How good are generic drugs? The FDA tells everyone–patients, physicians, pharmacists, hospitals and insurance companies–that generic drugs are identical to their brand name counterparts.
But the FDA has no police force. It relies mostly on the honor system to ensure the integrity of the nation’s drug supply.
Drug manufacturers, wholesalers and other drug distributors are expected to monitor the quality of their products and fill out forms honestly. Do they deserve our trust?
Over the last few years, the international market in raw ingredients has grown enormously. In many ways it resembles a wild west show without a sheriff.
The first inkling of a problem came when thousands of pets were poisoned by melamine. Chinese manufacturers added it to gluten (a pet food ingredient) to help them game the tests and increase profits.
Something similar happened to the blood thinner heparin last year. The consequences were even more tragic. People died because the Chinese suppliers of raw ingredients seemed to have added a compound to once again fool the tests and boost their income.
Chinese drug manufacturers aren’t the only ones suspected of taking short cuts. Ranbaxy is India’s largest drug company. It supplies a large number of generic drugs to the U.S. market.
Investigators have accused Ranbaxy of falsifying statements and fabricating information. U.S. prosecutors have alleged that the company forged documents regarding drug quality and covered up violations of manufacturing practices.
What did the FDA know about this and when did it know it? Lawmakers charge that the agency knew about Ranbaxy’s problems for at least 18 months but did not address them. The FDA has continued to approve generic drugs from the company during the ongoing investigation.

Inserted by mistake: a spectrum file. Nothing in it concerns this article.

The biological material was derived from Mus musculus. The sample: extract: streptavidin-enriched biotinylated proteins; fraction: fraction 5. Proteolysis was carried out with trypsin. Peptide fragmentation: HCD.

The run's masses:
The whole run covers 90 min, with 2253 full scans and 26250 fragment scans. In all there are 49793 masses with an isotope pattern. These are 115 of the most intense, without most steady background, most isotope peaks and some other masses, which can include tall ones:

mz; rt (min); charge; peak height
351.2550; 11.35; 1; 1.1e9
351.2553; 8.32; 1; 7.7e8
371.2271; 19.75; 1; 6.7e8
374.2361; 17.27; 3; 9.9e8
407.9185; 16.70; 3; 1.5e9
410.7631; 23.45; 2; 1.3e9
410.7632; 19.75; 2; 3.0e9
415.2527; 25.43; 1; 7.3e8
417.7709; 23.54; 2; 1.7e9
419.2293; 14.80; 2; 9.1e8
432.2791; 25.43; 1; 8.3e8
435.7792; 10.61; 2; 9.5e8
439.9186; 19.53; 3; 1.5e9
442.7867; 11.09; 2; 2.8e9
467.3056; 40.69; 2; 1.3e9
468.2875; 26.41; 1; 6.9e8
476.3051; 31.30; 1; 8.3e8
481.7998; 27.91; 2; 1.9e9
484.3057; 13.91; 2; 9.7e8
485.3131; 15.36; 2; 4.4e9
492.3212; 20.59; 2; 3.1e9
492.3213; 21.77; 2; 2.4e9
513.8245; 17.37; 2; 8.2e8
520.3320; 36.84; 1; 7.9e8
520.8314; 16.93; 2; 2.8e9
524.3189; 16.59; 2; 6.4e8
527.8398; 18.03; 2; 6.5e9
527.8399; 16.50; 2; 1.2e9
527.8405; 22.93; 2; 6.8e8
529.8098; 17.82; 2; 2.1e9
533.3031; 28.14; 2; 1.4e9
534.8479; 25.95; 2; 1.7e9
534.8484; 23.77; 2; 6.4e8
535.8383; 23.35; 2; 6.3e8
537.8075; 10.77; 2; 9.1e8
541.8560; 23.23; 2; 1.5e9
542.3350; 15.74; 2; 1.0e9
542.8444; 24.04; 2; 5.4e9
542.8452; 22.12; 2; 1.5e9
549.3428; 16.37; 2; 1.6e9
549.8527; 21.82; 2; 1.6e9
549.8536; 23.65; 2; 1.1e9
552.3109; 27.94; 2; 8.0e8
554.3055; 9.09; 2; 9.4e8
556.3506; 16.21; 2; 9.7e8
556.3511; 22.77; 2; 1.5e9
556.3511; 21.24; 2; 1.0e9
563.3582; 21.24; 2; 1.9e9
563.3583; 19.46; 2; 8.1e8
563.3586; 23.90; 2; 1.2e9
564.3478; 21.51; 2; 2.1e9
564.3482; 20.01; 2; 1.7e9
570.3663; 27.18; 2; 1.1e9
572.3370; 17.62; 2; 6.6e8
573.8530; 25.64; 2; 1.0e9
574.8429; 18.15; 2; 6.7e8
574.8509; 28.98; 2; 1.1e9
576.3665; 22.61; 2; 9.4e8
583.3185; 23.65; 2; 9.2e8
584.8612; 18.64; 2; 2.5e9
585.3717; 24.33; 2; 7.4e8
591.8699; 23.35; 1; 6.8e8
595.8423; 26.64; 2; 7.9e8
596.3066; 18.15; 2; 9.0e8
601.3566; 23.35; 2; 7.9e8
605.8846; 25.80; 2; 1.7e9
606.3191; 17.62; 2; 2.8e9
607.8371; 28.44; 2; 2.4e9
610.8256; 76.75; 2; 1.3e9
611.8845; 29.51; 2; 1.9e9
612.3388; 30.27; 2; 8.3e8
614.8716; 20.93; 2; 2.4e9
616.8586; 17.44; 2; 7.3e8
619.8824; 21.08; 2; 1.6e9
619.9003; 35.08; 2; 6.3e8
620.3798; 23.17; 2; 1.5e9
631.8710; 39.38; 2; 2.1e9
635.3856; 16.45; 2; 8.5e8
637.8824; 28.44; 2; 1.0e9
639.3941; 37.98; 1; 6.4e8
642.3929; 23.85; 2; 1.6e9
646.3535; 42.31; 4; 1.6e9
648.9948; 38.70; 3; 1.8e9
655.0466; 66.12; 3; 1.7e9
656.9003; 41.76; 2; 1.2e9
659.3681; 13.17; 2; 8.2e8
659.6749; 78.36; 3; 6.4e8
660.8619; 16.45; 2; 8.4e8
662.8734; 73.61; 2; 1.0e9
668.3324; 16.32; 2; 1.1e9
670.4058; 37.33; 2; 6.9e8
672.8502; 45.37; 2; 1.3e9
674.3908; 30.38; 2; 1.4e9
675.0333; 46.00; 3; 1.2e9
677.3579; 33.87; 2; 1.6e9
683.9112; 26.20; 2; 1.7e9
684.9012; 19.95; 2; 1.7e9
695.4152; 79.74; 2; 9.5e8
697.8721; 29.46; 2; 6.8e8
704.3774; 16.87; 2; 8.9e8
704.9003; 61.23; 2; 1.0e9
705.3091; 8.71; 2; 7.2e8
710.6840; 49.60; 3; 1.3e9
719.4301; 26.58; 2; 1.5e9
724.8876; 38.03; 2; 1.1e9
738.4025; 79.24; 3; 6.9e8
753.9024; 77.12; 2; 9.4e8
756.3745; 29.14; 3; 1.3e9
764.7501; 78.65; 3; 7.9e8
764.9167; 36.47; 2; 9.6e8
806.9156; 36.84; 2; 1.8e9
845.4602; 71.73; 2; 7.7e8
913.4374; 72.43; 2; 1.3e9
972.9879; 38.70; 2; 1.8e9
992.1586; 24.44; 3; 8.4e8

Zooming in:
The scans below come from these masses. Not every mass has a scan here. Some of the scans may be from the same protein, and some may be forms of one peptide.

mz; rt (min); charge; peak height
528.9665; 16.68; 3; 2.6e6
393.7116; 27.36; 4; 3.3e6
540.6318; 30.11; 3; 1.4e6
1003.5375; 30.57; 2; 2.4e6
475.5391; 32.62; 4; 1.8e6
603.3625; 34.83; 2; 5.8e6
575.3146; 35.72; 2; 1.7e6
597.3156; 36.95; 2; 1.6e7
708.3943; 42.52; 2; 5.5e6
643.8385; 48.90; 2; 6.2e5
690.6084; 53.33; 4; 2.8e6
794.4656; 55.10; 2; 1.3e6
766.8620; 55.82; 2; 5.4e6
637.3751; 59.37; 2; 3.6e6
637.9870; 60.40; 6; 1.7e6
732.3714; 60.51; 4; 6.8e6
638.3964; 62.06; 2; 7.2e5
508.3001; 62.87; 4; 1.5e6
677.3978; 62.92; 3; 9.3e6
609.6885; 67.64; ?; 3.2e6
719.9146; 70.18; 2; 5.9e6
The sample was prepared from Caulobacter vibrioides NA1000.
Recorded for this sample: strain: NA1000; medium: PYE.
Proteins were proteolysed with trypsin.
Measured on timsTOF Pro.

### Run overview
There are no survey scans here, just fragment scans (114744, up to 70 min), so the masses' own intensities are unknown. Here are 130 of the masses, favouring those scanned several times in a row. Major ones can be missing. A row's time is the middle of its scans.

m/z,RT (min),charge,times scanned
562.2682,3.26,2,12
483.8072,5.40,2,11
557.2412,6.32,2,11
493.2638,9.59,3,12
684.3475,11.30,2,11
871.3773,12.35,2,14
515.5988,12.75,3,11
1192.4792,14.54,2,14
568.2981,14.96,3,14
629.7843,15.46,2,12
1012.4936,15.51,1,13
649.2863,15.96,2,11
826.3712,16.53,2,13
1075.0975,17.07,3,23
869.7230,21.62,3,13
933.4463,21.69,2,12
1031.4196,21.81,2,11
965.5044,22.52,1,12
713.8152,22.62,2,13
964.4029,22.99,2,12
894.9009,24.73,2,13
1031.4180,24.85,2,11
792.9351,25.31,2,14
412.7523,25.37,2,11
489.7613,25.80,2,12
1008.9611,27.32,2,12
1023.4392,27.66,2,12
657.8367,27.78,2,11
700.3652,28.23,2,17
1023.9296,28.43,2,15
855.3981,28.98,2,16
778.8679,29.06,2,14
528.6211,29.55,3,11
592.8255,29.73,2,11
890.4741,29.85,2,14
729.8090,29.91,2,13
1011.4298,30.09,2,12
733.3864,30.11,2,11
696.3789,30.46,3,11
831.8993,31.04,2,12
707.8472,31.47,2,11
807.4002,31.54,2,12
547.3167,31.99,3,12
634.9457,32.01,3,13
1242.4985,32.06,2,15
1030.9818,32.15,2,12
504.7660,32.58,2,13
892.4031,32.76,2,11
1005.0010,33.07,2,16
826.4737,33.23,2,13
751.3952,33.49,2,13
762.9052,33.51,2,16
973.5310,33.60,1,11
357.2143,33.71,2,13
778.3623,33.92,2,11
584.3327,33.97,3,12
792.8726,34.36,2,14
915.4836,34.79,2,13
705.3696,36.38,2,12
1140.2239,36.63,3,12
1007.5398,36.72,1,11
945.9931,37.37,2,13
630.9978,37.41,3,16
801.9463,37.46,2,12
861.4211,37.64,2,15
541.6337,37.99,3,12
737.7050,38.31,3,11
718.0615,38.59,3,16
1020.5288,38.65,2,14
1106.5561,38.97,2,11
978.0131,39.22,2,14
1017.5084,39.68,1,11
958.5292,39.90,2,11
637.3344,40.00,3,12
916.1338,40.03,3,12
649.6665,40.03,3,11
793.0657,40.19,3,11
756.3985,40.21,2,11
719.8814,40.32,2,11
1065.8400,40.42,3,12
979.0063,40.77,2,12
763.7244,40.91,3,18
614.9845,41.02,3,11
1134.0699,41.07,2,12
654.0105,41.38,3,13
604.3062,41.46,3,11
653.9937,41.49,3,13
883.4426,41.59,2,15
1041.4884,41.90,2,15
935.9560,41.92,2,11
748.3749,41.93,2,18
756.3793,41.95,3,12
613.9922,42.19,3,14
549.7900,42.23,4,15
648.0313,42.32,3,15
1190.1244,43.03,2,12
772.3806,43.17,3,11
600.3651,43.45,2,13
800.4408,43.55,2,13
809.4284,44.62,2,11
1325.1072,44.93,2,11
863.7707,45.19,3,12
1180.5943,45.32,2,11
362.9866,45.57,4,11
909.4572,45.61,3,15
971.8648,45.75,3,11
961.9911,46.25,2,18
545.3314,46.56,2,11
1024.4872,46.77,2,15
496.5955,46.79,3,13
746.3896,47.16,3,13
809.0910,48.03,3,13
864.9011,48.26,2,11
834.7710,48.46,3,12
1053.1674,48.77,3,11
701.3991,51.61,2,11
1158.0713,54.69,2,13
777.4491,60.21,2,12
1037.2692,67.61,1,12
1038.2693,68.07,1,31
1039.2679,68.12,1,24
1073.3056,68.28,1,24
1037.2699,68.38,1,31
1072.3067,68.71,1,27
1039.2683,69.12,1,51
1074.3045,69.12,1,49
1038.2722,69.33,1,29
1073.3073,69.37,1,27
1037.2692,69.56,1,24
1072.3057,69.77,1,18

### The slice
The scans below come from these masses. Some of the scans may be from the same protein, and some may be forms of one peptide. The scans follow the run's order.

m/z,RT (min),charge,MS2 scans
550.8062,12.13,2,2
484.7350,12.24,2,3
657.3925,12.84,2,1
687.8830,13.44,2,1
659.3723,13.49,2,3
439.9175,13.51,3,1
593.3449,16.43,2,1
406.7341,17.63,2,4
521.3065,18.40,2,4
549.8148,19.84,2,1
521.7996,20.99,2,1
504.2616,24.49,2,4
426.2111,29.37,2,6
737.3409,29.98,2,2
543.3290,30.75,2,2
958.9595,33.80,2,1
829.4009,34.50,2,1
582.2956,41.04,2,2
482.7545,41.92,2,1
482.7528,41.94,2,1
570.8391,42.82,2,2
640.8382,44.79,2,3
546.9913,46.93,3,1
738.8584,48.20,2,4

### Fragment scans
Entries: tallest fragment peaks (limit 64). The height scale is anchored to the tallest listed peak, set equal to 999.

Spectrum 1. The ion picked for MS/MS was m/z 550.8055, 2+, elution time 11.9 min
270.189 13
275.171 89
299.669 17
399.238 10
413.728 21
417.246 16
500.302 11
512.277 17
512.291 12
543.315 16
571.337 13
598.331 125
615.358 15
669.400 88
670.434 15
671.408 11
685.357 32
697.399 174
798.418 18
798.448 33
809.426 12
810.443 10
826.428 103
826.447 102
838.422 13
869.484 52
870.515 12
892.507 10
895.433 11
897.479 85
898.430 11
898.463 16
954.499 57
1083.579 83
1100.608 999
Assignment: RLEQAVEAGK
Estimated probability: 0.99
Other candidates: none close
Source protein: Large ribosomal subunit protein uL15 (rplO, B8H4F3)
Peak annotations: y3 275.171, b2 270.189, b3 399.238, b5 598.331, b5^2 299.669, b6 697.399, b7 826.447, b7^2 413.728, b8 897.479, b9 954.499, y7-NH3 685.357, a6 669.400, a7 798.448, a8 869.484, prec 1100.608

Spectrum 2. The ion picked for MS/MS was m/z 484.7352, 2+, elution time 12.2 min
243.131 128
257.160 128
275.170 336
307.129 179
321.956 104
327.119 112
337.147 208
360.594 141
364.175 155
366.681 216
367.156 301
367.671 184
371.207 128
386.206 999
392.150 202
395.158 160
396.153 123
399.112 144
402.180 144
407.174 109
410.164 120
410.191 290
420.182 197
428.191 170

Now that many discount drugstores are offering generic medicines for about $1 per week, Americans are starting to ask where the raw ingredients come from. When people buy a shirt or a pair of shoes, the label tells you whether it was made in Brazil or Thailand. Even food has country-of-origin labeling. But drugs do not.
The next time you pick up a prescription, ask the pharmacist where the pills were made. Chances are that the pharmacist will not have a clue.
Readers of this column have noted some apparent differences in quality among generic drugs: “I was prescribed Toprol XL 50 mg for high blood pressure and an irregular heart rhythm (PVCs) about six years ago. It worked well to control these problems.
“At some point I was switched to a generic (small oval pills) that also seemed to work OK. Recently I got a refill, but my pharmacy had switched generic providers and now gave me some large oval pills.
“Over the next two weeks my PVCs increased and I had a number of bouts with racing heartbeat. My blood pressure was 150/100.
“I took that generic back to the pharmacy and asked for regular Toprol XL instead. Today the PVCs are gone and my blood pressure is 126/79.”
Americans should be able to trust their medicines. Until the FDA can monitor the marketplace more thoroughly, patients must be vigilant. Anyone who would like to report a generic drug problem may do so at www.peoplespharmacy.com or go to the FDA’s web site: www.FDA.gov/MedWatch.